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Treasury Market’s Inflation Outlook Tumbles

Summary:
The Treasury market continues to downgrade US inflation expectations, which suggests that the case is strengthening for a rate cut by the Federal Reserve. The widely followed spread for nominal and inflation-indexed 5-year Notes fell to 1.53% yesterday (June 12), based on daily data published by Treasury.gov. That’s the lowest implied inflation rate for this maturity since January 3. It’s also a forecast that’s well below the Fed’s 2.0% inflation target and the core rate of consumer inflation, which rose at an annual 2.0% pace in May.  Although the inflation outlook is subdued and appears to be edging lower, some analysts advise that macro conditions still remain neutral and so there’s room for debate on whether a rate cut is required. “Inflation at the current run rate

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The Treasury market continues to downgrade US inflation expectations, which suggests that the case is strengthening for a rate cut by the Federal Reserve.

The widely followed spread for nominal and inflation-indexed 5-year Notes fell to 1.53% yesterday (June 12), based on daily data published by Treasury.gov. That’s the lowest implied inflation rate for this maturity since January 3. It’s also a forecast that’s well below the Fed’s 2.0% inflation target and the core rate of consumer inflation, which rose at an annual 2.0% pace in May.

Treasury Market’s Inflation Outlook Tumbles

 Although the inflation outlook is subdued and appears to be edging lower, some analysts advise that macro conditions still remain neutral and so there’s room for debate on whether a rate cut is required. “Inflation at the current run rate neither prevents nor forces action on rates,” observes AllianceBernstein’s senior US economist Eric Winograd. “It is low enough to allow for rate cuts but not so low as to require them.”

Note, too, that it appears that US economic growth is stabilizing at a moderate pace for the upcoming second-quarter GDP report.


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Yet the hard data on consumer inflation is showing signs of trending lower, albeit gradually. The core pace of the Consumer Price Index (CPI) eased to a 2.0% year-over-year increase in May, the softest gain in over a year and modestly below the previous peak: last July’s 2.3%.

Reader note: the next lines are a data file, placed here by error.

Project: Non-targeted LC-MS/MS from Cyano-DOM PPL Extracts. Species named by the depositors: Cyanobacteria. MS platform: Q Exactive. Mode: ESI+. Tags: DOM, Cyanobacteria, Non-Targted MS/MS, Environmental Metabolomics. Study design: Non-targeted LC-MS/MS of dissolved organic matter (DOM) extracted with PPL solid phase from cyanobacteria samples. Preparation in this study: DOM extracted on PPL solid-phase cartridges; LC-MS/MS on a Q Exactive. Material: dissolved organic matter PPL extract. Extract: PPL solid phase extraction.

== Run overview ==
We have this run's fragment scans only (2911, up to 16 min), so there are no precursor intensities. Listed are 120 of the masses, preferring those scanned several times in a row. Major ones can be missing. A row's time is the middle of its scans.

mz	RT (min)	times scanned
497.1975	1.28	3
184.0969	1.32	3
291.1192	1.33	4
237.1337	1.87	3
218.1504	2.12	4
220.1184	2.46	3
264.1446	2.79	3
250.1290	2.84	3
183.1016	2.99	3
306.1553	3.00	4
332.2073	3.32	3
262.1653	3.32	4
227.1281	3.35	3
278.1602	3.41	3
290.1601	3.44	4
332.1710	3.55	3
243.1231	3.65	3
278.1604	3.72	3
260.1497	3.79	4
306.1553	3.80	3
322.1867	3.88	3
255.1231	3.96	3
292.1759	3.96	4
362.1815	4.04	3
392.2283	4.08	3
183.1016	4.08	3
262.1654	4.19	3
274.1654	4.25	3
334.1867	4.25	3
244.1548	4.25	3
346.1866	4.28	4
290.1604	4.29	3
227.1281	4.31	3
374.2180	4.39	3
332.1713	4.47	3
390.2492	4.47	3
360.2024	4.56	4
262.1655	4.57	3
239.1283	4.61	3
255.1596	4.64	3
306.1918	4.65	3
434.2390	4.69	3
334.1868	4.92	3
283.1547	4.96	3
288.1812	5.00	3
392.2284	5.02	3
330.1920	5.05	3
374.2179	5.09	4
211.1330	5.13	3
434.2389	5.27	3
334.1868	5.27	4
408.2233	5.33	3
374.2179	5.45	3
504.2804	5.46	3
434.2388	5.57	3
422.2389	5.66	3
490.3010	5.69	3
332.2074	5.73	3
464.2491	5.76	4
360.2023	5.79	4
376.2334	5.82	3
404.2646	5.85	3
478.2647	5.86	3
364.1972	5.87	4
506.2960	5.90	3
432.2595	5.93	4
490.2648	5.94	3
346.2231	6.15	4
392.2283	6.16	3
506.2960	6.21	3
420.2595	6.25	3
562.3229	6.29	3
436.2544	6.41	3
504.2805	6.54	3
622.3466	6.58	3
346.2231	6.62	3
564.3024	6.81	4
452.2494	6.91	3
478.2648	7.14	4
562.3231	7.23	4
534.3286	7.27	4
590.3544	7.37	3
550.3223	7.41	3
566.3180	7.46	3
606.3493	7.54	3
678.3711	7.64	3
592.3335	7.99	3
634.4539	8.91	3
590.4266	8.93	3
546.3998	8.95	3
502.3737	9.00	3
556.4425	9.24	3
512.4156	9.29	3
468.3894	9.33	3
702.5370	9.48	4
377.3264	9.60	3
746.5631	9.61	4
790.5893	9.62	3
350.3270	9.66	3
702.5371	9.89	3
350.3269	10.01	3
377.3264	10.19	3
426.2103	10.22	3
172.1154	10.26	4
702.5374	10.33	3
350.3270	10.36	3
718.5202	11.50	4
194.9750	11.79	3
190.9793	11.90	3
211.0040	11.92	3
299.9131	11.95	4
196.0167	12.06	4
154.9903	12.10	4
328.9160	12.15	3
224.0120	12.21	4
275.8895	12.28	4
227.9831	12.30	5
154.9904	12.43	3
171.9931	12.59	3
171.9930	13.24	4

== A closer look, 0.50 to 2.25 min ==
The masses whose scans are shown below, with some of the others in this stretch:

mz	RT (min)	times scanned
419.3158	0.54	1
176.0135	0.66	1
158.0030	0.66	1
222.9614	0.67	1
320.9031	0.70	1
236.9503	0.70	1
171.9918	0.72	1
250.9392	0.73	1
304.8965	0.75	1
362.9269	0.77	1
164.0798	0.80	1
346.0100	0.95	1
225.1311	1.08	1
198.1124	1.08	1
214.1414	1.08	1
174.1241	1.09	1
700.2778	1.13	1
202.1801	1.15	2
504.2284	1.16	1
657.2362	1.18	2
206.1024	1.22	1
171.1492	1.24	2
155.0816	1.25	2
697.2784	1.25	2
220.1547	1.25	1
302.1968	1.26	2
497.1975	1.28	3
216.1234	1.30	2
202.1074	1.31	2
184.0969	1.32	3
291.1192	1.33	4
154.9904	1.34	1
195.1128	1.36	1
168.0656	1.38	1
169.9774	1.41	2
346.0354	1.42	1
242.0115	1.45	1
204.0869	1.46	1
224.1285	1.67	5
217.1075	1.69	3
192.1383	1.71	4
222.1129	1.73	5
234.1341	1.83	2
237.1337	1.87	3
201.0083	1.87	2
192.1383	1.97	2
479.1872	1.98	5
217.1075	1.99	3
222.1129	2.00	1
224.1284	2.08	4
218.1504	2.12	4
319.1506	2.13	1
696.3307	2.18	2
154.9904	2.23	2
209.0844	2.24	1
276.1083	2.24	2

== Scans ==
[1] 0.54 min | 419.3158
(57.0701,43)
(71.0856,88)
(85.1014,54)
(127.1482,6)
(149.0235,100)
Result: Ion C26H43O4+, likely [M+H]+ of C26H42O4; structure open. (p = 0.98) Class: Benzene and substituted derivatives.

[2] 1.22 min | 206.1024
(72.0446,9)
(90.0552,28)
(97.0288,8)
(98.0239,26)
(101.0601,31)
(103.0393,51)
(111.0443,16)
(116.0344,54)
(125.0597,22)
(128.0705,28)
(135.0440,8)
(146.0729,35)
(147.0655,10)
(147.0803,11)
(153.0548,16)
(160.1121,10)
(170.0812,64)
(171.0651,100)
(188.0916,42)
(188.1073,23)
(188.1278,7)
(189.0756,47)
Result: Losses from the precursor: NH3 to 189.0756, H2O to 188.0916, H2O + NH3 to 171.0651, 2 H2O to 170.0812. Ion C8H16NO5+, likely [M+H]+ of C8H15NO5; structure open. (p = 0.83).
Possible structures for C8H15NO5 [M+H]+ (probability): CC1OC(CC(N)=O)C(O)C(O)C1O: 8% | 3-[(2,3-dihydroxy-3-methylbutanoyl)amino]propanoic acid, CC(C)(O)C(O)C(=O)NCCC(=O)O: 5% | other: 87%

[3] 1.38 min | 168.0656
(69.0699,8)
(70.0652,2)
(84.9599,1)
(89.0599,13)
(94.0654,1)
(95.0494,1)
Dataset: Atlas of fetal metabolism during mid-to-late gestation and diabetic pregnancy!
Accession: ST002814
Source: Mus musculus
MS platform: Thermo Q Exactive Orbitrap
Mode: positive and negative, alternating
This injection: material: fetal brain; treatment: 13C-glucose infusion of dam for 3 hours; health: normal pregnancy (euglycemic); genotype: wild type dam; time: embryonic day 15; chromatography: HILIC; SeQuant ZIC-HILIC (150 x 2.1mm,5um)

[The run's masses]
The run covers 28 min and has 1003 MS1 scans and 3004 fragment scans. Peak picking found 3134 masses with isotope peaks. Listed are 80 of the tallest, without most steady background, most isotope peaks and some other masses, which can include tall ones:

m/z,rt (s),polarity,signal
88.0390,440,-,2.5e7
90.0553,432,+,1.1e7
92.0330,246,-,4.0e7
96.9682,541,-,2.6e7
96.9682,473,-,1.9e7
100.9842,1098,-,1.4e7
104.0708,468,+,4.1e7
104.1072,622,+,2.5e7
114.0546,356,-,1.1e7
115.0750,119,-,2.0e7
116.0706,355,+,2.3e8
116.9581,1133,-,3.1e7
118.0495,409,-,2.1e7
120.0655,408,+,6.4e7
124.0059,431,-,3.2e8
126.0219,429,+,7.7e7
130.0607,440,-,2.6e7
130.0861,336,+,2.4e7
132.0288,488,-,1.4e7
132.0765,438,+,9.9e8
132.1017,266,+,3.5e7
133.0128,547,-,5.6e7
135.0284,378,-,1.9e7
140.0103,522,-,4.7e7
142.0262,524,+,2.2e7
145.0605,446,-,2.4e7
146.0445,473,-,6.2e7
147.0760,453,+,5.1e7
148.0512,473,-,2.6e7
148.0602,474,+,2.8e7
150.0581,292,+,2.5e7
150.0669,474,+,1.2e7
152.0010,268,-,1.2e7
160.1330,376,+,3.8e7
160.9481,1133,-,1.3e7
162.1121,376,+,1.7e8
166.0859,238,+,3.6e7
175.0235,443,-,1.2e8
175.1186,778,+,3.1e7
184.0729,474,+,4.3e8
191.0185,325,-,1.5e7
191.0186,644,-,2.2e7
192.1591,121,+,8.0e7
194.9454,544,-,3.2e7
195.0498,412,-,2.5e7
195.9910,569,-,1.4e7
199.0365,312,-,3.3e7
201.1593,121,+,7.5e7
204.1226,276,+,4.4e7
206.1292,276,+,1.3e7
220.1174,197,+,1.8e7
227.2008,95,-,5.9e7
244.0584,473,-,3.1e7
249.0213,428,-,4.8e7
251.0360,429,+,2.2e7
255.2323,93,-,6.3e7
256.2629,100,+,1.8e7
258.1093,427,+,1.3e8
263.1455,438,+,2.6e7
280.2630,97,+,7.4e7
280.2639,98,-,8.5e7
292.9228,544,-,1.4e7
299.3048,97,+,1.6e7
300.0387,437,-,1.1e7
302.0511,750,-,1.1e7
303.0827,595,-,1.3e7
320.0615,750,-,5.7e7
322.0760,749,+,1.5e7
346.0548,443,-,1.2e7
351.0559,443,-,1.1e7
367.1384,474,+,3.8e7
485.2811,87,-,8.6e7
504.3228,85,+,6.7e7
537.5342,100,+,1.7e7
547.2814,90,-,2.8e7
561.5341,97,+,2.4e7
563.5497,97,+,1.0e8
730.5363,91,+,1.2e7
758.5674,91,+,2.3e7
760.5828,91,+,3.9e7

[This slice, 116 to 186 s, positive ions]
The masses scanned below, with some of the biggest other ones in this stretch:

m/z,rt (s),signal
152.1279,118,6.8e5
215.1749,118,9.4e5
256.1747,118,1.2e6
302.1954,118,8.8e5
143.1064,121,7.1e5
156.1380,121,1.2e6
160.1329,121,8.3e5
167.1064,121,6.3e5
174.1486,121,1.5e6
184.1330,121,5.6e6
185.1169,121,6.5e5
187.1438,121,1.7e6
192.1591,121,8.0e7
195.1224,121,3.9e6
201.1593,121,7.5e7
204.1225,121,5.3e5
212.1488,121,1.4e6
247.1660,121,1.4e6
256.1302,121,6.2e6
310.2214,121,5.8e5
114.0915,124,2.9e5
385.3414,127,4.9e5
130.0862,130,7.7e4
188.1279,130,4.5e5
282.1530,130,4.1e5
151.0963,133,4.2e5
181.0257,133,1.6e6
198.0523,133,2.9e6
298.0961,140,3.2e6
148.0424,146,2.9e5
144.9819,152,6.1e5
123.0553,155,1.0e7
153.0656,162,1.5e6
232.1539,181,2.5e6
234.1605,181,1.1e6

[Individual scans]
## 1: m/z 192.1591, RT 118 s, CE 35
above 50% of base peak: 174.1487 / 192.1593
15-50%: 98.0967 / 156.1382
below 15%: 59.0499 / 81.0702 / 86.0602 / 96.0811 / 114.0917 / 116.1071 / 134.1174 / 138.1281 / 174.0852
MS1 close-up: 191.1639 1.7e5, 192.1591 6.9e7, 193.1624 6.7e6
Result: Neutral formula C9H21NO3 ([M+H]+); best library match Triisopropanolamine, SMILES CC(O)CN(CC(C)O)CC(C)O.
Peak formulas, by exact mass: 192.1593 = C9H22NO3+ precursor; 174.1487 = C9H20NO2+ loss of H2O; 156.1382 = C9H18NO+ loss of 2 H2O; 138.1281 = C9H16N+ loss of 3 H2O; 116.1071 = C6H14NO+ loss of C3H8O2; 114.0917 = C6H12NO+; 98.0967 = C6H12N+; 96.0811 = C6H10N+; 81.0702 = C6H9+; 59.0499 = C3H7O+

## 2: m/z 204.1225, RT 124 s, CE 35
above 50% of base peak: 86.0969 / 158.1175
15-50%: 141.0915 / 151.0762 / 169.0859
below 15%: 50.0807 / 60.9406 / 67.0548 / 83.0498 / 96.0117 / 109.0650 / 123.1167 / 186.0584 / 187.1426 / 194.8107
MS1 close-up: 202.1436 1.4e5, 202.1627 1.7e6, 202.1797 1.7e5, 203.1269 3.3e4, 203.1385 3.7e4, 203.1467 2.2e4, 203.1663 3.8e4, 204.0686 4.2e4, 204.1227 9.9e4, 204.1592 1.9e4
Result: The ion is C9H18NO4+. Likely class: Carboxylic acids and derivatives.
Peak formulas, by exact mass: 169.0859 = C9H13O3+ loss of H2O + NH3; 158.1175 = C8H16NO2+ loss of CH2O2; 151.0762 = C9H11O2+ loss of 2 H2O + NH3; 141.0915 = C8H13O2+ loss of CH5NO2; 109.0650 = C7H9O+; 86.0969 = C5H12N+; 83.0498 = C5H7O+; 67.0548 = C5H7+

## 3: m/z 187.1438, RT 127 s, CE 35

Treasury Market’s Inflation Outlook Tumbles

Projections for core CPI’s annual trend in the months ahead points to a slow but steady slide, based on based on the average point forecast via The Capital Spectator’s combination-forecasting model. The estimate for core inflation in June, for example, is expected to edge down to 1.9% annual rate.

Treasury Market’s Inflation Outlook Tumbles

Economists at Bloomberg report that pressure is building for the Fed to react with new round of easing. “It will be a tough task for Fed Chair Jerome Powell to continue to attribute weakness in inflation to transitory factors when he answers questions at the post-FOMC meeting press conference next week,” note Yelena Shulyatyeva and Eliza Winger. “The latest CPI reading shows the monthly pace of core inflation extending its tepid streak, despite the key drivers of the recent deceleration — apparel and airfare prices — normalizing.”

Fed funds futures, however, are still pricing high odds that the central bank will leave its current target range — 2.25%-to-2.50% — unchanged in the June 19 policy statement. CME data this morning show a roughly 79% probability that Powell and company will stand pat next week. But the outlook shifts for the July FOMC. Fed funds futures are pricing in an 87% probability of a rate cut by next month.

A key factor in the rate-cut outlook is related to the ongoing US-China trade battle, says hedge fund manager Paul Tudor Jones. In an interview on Wednesday he predicted that a fresh round of monetary easing is near.

“I didn’t think we’d have a first cut in 2019,” he said. “I don’t think we would have had that had we not gotten into this tariff battle, and so it has accelerated everything.” He added that “the tariffs are a very material event. We haven’t had any experience in modern times with them. So you have to readjust the entire outlook.”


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By James Picerno


James Picerno
James Picerno is a financial journalist who has been writing about finance and investment theory for more than twenty years. He writes for trade magazines read by financial professionals and financial advisers. Over the years, he’s written for the Wall Street Journal, Barron’s, Bloomberg Markets, Mutual Funds, Modern Maturity, Investment Advisor, Reuters, and his popular finance blog, The CapitalSpectator.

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